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Liberty for All: Reclaiming Individual Privacy in a New Era of Public Morality Hardcover – November 1, 2006

2.0 out of 5 stars 3 customer reviews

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Editorial Reviews

Book Description

In this eye-opening look at today’s tension between public morality and individual privacy, legal scholar Elizabeth Foley warns that we have abandoned crucial constitutional principles. She analyzes urgent contemporary issues—abortion, gay marriage, cloning, and others—and calls for a return to original, revolutionary principles of limited government and individual liberty.

--This text refers to the Paperback edition.

From the Back Cover

"Elizabeth Price Foley's path-breaking account of the Founders' views of 'individual sovereignty' and the limits this entails for both federal and state power is well worth the price of the book. Her powerful advocacy of the American 'morality of law,' as embodied in the Constitution, is a compelling antidote to those who would limit personal liberty by appealing to 'public morality.' A must read for everyone interested in how the Constitution is supposed to protect individual liberties."
-- Randy Barnett, author of Restoring the Lost Constitution and The Structure of Liberty

"Elizabeth Foley has authored a slim and provocative volume, making a persuasive case that much of contemporary constitutional law thinking is mistaken. It's the most engaging book on constitutional law that I've read in quite a while."
-- Glenn Harlan Reynolds, Beauchamp Brogran Distinguished Professor of Law, University of Tennessee

"This book will surprise and unsettle anyone who reads it. It grabs hold of some of the most familiar precedents and principles in constitutional law and shakes them hard, as if in a kaleidoscope. It then invites us all to look at them again, harder and better. It is that rare work of scholarship that really does earn the title, original. It is learned, eccentric, cogent, and provocative, all at once. And it leaves me thinking that Professor Foley may well be right in her radical reinterpretation of constitutional liberty."
-- Tom Gerety, Collegiate Professor, New York University and President Emeritus, Amherst College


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Product Details

  • Hardcover: 304 pages
  • Publisher: Yale University Press (November 1, 2006)
  • Language: English
  • ISBN-10: 0300109830
  • ISBN-13: 978-0300109832
  • Product Dimensions: 9.5 x 6.4 x 1 inches
  • Shipping Weight: 1.2 pounds
  • Average Customer Review: 2.0 out of 5 stars  See all reviews (3 customer reviews)
  • Amazon Best Sellers Rank: #1,227,373 in Books (See Top 100 in Books)

Customer Reviews

Top Customer Reviews

Format: Hardcover Verified Purchase
Books of this sort are interesting but too doctrinaire and selective to be convincing ... surely to the level of assurance suggested. This is furthered by the author -- again not unique to her -- questionable use of history, often ignoring troubling matters that would make her conclusions harder to reach. Thus, even if you respect her argument of libertarian views based on individual sovereignty (I do), how she gets there and how she applies it leaves something to be desired.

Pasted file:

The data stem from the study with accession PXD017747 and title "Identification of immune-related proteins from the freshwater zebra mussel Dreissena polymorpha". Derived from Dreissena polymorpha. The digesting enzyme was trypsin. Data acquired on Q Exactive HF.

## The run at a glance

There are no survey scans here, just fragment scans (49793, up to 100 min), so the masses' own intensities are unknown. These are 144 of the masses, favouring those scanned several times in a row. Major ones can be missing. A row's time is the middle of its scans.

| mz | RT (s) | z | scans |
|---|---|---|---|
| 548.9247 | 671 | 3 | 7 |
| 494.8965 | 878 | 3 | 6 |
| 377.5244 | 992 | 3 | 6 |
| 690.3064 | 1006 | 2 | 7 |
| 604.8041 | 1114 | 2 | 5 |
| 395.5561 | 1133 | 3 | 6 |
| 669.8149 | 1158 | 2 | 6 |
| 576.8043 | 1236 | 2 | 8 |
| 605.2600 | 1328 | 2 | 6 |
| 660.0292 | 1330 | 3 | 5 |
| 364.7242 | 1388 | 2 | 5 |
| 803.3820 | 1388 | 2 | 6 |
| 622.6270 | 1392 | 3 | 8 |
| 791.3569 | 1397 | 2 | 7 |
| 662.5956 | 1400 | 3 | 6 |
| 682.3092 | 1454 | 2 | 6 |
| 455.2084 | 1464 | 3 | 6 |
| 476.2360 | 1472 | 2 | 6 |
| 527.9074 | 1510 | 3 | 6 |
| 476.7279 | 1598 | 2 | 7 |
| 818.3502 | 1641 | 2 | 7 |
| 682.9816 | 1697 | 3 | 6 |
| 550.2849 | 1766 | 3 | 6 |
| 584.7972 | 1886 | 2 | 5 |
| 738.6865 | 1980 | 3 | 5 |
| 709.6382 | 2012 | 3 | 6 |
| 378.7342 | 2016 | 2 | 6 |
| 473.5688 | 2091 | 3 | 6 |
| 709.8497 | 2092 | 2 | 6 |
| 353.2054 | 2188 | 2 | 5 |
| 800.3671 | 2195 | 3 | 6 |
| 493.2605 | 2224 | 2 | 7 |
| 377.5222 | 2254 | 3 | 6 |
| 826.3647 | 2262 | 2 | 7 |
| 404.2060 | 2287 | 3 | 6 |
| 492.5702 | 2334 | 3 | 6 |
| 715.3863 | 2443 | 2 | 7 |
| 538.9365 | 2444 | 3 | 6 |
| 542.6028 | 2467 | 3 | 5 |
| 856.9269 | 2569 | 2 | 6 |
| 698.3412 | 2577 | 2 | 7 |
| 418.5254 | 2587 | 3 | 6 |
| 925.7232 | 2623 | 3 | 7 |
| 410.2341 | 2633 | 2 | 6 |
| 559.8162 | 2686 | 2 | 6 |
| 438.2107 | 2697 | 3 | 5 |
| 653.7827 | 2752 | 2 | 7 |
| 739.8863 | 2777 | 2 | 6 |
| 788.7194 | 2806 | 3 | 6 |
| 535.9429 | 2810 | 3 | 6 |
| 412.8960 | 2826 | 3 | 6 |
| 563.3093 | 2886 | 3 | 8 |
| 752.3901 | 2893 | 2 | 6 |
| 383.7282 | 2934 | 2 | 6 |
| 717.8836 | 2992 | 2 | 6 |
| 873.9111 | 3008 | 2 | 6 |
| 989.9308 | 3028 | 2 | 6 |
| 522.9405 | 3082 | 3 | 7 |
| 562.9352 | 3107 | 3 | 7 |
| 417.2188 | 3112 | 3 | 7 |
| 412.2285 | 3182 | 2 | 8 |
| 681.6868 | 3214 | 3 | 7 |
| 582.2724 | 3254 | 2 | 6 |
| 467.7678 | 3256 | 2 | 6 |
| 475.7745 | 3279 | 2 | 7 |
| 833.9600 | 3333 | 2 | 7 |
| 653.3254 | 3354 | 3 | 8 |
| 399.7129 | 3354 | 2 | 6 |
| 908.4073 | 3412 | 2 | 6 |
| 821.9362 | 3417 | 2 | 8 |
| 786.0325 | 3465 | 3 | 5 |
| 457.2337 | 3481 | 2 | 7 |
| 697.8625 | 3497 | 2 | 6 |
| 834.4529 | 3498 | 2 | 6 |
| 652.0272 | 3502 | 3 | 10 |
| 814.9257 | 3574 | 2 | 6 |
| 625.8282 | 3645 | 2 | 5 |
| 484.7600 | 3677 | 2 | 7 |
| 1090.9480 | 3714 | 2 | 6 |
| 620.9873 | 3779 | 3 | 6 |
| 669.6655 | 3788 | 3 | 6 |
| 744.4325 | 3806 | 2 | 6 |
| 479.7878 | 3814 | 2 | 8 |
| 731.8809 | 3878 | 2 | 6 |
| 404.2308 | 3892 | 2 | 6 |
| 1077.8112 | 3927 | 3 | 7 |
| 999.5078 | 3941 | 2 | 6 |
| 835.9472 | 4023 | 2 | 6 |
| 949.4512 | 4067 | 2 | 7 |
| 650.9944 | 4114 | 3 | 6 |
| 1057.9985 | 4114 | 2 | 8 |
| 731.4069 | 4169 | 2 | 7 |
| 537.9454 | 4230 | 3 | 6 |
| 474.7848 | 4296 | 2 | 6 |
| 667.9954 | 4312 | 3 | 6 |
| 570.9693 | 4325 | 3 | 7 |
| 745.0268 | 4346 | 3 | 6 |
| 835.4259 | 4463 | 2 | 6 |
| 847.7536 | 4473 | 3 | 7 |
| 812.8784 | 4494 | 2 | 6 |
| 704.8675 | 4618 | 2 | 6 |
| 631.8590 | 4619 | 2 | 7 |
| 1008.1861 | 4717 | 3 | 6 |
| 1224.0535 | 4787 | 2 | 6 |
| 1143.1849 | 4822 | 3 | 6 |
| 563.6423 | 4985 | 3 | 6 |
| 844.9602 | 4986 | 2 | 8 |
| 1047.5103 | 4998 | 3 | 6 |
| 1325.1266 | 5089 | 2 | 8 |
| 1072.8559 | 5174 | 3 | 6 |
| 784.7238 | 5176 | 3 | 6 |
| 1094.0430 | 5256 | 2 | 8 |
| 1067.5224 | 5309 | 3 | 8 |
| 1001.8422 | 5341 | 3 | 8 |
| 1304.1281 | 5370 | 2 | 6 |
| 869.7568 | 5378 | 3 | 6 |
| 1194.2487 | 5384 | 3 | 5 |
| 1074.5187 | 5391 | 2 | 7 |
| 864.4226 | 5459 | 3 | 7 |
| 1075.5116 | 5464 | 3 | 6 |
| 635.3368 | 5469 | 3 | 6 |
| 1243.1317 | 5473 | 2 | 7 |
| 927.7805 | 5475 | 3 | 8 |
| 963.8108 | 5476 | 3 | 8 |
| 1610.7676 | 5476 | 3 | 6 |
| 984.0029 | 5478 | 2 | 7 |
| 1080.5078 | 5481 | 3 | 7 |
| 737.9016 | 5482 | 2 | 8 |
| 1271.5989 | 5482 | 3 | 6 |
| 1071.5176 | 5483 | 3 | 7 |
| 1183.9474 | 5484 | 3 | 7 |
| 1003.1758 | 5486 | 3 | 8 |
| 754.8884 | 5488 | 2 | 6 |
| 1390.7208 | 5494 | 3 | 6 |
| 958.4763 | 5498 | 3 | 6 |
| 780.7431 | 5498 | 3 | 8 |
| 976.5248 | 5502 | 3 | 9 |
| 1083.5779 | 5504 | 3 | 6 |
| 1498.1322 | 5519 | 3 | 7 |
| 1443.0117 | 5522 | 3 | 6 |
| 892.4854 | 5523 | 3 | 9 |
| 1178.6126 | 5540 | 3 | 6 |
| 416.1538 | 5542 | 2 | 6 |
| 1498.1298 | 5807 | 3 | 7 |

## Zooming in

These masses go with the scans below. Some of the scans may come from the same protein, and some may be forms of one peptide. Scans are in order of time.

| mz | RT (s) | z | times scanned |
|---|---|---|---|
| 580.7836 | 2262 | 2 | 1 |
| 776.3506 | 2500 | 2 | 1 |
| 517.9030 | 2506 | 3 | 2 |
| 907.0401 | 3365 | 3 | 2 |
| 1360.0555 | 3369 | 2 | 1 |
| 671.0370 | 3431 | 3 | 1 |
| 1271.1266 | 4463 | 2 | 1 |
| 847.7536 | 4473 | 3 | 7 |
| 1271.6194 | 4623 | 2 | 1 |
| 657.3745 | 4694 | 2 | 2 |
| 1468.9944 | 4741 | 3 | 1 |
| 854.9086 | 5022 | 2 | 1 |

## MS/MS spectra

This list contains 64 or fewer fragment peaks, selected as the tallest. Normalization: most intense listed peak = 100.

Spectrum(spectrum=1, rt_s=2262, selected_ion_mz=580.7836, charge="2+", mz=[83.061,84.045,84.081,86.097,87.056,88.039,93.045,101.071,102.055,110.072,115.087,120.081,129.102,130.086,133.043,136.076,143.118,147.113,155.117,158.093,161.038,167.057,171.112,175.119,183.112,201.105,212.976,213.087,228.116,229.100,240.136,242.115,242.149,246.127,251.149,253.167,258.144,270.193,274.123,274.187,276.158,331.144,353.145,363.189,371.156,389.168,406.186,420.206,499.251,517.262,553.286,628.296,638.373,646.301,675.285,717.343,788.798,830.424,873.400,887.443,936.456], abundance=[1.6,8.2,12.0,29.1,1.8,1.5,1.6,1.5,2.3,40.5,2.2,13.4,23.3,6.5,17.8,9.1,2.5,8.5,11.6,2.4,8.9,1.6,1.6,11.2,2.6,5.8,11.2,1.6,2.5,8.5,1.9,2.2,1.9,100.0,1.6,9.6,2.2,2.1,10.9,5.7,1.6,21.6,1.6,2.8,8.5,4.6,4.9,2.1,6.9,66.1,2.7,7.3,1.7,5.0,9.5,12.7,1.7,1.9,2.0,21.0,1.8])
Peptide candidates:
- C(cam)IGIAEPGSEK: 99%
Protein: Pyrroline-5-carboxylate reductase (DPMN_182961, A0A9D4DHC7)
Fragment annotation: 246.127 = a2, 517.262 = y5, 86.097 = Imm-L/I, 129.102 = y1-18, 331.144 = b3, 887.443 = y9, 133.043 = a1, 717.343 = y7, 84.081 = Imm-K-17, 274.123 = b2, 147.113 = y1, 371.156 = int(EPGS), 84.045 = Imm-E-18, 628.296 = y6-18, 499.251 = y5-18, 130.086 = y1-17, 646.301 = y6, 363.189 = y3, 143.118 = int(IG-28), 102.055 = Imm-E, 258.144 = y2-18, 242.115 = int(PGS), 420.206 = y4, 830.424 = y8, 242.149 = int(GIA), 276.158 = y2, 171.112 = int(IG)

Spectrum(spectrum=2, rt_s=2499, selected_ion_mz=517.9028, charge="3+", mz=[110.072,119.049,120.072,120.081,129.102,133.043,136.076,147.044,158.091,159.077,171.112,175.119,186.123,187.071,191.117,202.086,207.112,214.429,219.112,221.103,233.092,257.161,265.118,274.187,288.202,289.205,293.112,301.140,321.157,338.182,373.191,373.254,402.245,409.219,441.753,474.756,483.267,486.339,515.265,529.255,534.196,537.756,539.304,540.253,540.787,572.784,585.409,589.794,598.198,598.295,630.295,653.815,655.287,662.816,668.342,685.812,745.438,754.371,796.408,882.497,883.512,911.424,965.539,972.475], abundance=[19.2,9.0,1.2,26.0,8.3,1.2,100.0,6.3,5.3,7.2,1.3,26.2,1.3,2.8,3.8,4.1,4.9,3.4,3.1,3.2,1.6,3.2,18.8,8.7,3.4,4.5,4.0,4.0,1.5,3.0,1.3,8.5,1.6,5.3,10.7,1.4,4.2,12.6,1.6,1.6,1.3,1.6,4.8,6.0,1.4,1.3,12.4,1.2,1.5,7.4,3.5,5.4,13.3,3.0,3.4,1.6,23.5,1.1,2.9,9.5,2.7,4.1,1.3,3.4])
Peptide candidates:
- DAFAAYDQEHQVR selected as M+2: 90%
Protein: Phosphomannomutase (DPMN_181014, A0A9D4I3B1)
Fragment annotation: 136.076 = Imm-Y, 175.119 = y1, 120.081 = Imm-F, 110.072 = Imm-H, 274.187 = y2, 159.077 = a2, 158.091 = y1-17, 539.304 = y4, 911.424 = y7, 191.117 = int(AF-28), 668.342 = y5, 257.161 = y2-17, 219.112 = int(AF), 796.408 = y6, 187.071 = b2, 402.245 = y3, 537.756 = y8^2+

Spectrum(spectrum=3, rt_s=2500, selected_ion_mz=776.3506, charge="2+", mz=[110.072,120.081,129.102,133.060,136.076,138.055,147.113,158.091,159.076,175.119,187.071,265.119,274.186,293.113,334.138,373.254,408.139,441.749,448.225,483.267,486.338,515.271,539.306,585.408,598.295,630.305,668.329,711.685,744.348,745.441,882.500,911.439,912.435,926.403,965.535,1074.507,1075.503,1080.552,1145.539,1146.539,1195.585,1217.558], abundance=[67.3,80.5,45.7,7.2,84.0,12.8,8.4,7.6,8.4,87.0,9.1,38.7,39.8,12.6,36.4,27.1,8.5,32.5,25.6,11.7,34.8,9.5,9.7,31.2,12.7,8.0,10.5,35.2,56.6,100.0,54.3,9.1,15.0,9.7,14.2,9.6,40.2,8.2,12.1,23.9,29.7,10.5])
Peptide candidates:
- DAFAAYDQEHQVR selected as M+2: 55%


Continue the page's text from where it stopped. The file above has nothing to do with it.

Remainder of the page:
A few examples. As is typical of the genre, at least of those favored by the blurbs on the back of the book, the author argues recent courts have 'invented' things to fit the Constitution into what they feel is necessary for society. Interesting. After all, the author opposes Justice John Marshall's (who was at the founding) rejection of applying the Bill of Rights to the states in 1833 (before the 14th Amendment). One can also cite the Slaughterhouse Cases. That was 1873. And, a myriad others before the New Deal. As some note, pre-New Deal cases quite often upheld regulations. The 'Lochner Court' stereotype, notwithstanding.

Or, in general, all the liberty violations upheld in the past by the courts (no sending contraceptives thru the mail, various sexual practices, prohibtion laws [the fact a few did not doesn't suggest 'original understanding' which she claims is a primary drive of her jurisprudence] etc. One might also note times have changed -- there weren't even any police forces back in 1789. Modern society requires more laws (though citations of spitting on the sidewalk as an issue, is that not a public nuisance, is curious); but in many ways we are more free than we were in the past.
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Format: Hardcover
Kind of interesting, but the author lapses into standard assumptions and bigotry, even immediately after talking about the "tyranny of the majority." Her hatred of fat people, for example, leaves one wondering if the rest of her arguments are so unexamined. She skirts over the obvious instances (religion, primarily) where the majority can be dangerous, but--even though this is directly related to her main thesis--ignores the impact of assumption and bigotry. Thinking that all fat people are lazy (she uses this lie at least twice), without any actual scientific basis for this assumption, does far more damage to everyone's freedom than the obvious act of trying to convert someone to your religion. It's the sneaky hatreds that are the worse, but she can't even identify them in herself. Similarly, she also never discusses the impact of governmental inertia and incompetence as a force of tyranny. Yes, she's too sure of herself, and stuck in theory, not reality.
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Format: Hardcover
Where are the constitutional values for liberty>? I do not recommend this book.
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